Toddler Mobile Banking Trojan Spreads Across Europe

Toddler Mobile Banking Trojan Spreads Across Europe

Researchers have analyzed the spread of a new Android banking Trojan called Toddler, which is infecting users across Europe.

According to the team at the PRODAFT Threat Intelligence (PTI), Toddler, which is also known as TeaBot/Anatsa, is a testimony to the rise of mobile banking malware that is threatening the security of users in several European countries.

The Trojan was first discovered in January by a cybersecurity company Cleafy. It has been used at the time to attack users of 60 banks in Europe. In June, Bitdefender identified Spain and Italy as two countries where users were most likely to get infected.

PTI says Spain has emerged as the country with the most number of Toddler infections. Researchers identified over 7,600 mobile devices that have been infected.

After infiltrating a C2 server used by the operators of the Android Trojan, researchers discovered over a thousand sets of stolen bank credentials.

Security researchers have identified numerous legitimate websites “serving” the Toddler malware through malicious .APK files and Android apps. Toddler ahs not been found on Play Store. So far Toddler has targeted 18 financial organizations in Europe.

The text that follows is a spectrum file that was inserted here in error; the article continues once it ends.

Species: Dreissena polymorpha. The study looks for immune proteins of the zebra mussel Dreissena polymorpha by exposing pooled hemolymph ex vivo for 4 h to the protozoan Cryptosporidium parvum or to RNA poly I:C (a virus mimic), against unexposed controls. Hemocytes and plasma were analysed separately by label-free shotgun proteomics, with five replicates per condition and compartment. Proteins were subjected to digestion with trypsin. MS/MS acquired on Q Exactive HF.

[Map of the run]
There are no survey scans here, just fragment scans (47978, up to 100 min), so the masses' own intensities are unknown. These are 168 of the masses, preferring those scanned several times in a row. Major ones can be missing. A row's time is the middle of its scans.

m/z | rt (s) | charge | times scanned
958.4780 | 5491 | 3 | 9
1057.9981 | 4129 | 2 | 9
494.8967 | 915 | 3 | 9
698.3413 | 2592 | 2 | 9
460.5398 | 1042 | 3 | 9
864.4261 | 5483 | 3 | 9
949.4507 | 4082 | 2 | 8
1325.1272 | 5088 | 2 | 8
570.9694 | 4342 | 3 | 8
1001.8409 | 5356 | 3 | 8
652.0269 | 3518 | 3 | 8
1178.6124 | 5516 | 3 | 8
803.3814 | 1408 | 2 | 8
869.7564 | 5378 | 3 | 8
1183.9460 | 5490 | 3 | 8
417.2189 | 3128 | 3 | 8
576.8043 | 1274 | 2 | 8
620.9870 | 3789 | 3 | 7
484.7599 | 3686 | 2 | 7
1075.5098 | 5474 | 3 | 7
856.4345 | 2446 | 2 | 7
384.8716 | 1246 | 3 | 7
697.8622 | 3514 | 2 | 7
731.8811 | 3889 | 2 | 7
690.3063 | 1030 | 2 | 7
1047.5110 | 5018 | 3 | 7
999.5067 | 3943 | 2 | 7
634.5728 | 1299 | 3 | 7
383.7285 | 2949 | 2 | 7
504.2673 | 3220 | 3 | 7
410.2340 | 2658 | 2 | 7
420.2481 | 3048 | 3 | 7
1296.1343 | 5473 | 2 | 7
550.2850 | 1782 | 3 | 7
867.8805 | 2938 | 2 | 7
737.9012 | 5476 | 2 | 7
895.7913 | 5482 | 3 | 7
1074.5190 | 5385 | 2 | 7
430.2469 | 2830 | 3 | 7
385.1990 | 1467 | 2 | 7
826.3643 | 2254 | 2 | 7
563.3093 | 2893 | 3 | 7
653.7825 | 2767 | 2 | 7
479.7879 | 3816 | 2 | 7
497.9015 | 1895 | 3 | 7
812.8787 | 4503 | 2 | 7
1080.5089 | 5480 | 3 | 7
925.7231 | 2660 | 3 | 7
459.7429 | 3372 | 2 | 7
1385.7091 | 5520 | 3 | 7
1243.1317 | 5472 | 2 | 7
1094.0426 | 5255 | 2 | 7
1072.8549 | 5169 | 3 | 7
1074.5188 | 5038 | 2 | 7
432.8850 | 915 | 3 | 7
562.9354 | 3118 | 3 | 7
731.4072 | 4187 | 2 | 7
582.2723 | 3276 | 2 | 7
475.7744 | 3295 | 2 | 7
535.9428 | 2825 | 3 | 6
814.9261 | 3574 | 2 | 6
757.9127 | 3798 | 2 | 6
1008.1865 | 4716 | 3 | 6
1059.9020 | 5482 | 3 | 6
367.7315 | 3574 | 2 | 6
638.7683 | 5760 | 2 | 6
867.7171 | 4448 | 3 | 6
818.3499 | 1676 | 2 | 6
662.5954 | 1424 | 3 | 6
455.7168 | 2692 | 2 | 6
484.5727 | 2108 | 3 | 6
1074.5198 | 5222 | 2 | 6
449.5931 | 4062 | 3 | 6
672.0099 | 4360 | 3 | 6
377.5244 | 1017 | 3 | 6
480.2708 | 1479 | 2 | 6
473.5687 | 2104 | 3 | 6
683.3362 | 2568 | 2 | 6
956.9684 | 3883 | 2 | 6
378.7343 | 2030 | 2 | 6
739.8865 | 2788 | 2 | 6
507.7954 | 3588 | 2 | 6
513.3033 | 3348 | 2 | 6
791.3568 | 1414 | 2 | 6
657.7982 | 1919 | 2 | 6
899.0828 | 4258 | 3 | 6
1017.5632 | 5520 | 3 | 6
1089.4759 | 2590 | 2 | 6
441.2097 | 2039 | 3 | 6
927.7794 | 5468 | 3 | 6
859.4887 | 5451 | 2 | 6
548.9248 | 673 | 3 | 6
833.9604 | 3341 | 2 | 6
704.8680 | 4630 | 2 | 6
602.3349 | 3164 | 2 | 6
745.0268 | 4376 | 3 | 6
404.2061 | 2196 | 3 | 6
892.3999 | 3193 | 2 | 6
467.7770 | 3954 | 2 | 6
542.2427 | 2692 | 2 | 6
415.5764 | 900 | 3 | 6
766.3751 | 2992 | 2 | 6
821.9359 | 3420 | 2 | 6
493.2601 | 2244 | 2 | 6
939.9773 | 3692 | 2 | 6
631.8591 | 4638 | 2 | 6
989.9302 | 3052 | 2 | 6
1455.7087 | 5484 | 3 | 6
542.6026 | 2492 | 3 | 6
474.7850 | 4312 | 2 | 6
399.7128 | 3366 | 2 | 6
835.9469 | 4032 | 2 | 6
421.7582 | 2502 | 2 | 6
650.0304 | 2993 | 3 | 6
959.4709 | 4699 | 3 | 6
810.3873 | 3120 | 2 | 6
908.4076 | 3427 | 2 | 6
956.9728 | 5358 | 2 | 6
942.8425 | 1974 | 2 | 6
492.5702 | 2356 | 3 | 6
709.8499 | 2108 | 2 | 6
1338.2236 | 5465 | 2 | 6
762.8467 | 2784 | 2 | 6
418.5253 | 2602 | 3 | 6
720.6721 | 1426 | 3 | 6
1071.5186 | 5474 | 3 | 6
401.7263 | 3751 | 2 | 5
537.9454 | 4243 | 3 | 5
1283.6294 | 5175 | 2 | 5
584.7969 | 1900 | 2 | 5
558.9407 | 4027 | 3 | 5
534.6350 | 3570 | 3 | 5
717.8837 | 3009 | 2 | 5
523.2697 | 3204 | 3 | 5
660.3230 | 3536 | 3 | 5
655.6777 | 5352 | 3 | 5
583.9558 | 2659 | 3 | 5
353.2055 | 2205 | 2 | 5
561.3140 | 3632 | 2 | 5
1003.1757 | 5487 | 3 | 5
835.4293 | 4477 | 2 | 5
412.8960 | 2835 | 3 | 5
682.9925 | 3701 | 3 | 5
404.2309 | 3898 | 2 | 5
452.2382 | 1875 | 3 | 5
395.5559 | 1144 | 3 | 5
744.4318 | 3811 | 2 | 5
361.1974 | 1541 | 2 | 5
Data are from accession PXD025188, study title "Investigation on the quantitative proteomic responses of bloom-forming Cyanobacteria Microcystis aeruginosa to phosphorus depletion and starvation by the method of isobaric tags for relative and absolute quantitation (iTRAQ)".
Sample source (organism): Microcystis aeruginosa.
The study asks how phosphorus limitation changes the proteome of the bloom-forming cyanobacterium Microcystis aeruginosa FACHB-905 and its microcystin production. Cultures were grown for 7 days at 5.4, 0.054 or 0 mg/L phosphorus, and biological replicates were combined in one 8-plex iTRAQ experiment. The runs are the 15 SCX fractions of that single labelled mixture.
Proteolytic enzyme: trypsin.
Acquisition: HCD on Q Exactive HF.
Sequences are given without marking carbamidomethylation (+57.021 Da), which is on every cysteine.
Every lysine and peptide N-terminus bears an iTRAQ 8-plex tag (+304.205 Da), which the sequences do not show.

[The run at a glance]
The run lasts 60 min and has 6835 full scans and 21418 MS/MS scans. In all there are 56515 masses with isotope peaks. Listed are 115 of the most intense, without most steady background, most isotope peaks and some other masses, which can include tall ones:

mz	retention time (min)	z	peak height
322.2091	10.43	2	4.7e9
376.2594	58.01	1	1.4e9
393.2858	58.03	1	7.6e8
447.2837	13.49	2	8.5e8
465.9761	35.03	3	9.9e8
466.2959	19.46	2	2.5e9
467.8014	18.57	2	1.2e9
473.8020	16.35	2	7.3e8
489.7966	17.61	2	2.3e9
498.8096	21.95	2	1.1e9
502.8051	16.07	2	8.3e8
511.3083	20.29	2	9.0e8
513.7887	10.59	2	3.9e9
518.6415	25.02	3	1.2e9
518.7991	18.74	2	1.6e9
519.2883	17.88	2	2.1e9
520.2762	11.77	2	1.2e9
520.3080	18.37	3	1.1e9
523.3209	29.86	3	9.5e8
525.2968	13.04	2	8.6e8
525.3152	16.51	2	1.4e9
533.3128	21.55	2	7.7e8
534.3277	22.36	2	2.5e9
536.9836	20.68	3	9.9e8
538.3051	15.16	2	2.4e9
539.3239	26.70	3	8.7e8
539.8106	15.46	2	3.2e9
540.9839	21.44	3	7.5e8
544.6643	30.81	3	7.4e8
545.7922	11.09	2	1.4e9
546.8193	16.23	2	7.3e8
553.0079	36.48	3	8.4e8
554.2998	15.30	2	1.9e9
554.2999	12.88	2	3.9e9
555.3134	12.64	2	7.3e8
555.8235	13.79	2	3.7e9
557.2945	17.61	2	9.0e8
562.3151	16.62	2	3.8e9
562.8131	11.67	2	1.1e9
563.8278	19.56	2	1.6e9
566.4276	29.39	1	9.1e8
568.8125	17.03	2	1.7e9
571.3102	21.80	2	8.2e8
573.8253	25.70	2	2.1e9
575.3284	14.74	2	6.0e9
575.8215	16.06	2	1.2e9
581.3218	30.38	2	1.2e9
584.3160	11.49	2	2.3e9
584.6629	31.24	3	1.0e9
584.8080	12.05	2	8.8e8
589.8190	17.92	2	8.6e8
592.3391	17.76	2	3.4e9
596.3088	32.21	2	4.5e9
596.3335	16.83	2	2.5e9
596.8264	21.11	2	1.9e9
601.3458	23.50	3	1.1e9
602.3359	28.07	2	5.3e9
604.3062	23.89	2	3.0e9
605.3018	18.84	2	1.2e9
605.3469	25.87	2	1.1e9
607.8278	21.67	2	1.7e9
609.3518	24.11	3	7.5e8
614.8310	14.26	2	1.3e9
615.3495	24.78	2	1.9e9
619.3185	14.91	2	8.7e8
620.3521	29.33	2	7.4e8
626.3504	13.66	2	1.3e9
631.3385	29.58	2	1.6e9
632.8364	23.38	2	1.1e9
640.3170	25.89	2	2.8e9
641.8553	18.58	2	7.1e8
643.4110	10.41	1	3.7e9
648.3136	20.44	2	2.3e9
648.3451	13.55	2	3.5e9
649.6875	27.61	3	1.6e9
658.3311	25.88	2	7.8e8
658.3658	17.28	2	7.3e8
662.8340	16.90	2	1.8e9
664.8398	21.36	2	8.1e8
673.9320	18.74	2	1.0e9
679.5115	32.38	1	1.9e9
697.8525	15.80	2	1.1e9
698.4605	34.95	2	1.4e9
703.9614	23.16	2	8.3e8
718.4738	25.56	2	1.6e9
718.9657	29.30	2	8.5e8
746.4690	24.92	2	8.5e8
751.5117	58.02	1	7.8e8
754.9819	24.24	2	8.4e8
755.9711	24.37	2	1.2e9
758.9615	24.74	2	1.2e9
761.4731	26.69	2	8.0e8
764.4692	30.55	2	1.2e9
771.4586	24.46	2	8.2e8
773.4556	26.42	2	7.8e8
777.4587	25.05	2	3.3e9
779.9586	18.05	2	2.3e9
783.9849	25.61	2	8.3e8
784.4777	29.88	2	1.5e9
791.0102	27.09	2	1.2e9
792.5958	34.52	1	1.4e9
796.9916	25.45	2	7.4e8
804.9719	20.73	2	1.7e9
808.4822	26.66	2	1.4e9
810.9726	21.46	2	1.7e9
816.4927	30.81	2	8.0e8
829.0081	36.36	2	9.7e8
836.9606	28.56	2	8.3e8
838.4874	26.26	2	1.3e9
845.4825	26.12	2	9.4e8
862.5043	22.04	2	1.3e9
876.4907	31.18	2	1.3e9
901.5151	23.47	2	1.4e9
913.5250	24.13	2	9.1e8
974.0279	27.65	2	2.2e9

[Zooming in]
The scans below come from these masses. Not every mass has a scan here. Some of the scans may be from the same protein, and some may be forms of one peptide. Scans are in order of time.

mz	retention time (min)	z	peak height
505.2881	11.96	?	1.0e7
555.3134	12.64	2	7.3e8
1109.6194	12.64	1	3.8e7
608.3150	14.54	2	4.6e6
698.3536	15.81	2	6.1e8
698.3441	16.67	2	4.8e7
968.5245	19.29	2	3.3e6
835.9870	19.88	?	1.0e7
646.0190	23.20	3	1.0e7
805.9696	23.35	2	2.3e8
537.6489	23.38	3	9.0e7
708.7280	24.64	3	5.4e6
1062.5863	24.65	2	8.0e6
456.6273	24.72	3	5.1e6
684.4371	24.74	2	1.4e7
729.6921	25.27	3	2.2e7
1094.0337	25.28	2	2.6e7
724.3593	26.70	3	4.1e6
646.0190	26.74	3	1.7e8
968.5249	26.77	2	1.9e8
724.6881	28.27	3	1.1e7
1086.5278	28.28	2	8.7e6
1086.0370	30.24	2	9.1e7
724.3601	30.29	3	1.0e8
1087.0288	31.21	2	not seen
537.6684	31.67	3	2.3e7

Once installed, Trojan can collect and modify data, intercept SMS, perform keylogging, and connect to a botnet. The malware will trick victims into providing their bank credentials by displaying fake login screens.

“Toddler downloads the specially-crafted login page for the opened target application from its C2,” PRODAFT noted. “The downloaded webview phishing page is then laid over the target application. The user suspects nothing because this event happens almost instantaneously when the legitimate application is opened.”

The malware will steal other account records too and attempt to access cryptocurrency wallets.

The C2’s Command List includes the activation of an infected device’s screen, prompting users to grant permissions, uninstalling apps and trying accessing Google Authenticator via Accessibility.

Researchers note that the Trojan has a unique level of persistence maintaining a high level of infection for a long time.

“Toddler sets a new precedent for persistence module implementation,” the researchers say. “Removal of the malware from the device requires huge technical expertise and it looks like the process will not get easier in the future.”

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CIM Team

CIM Team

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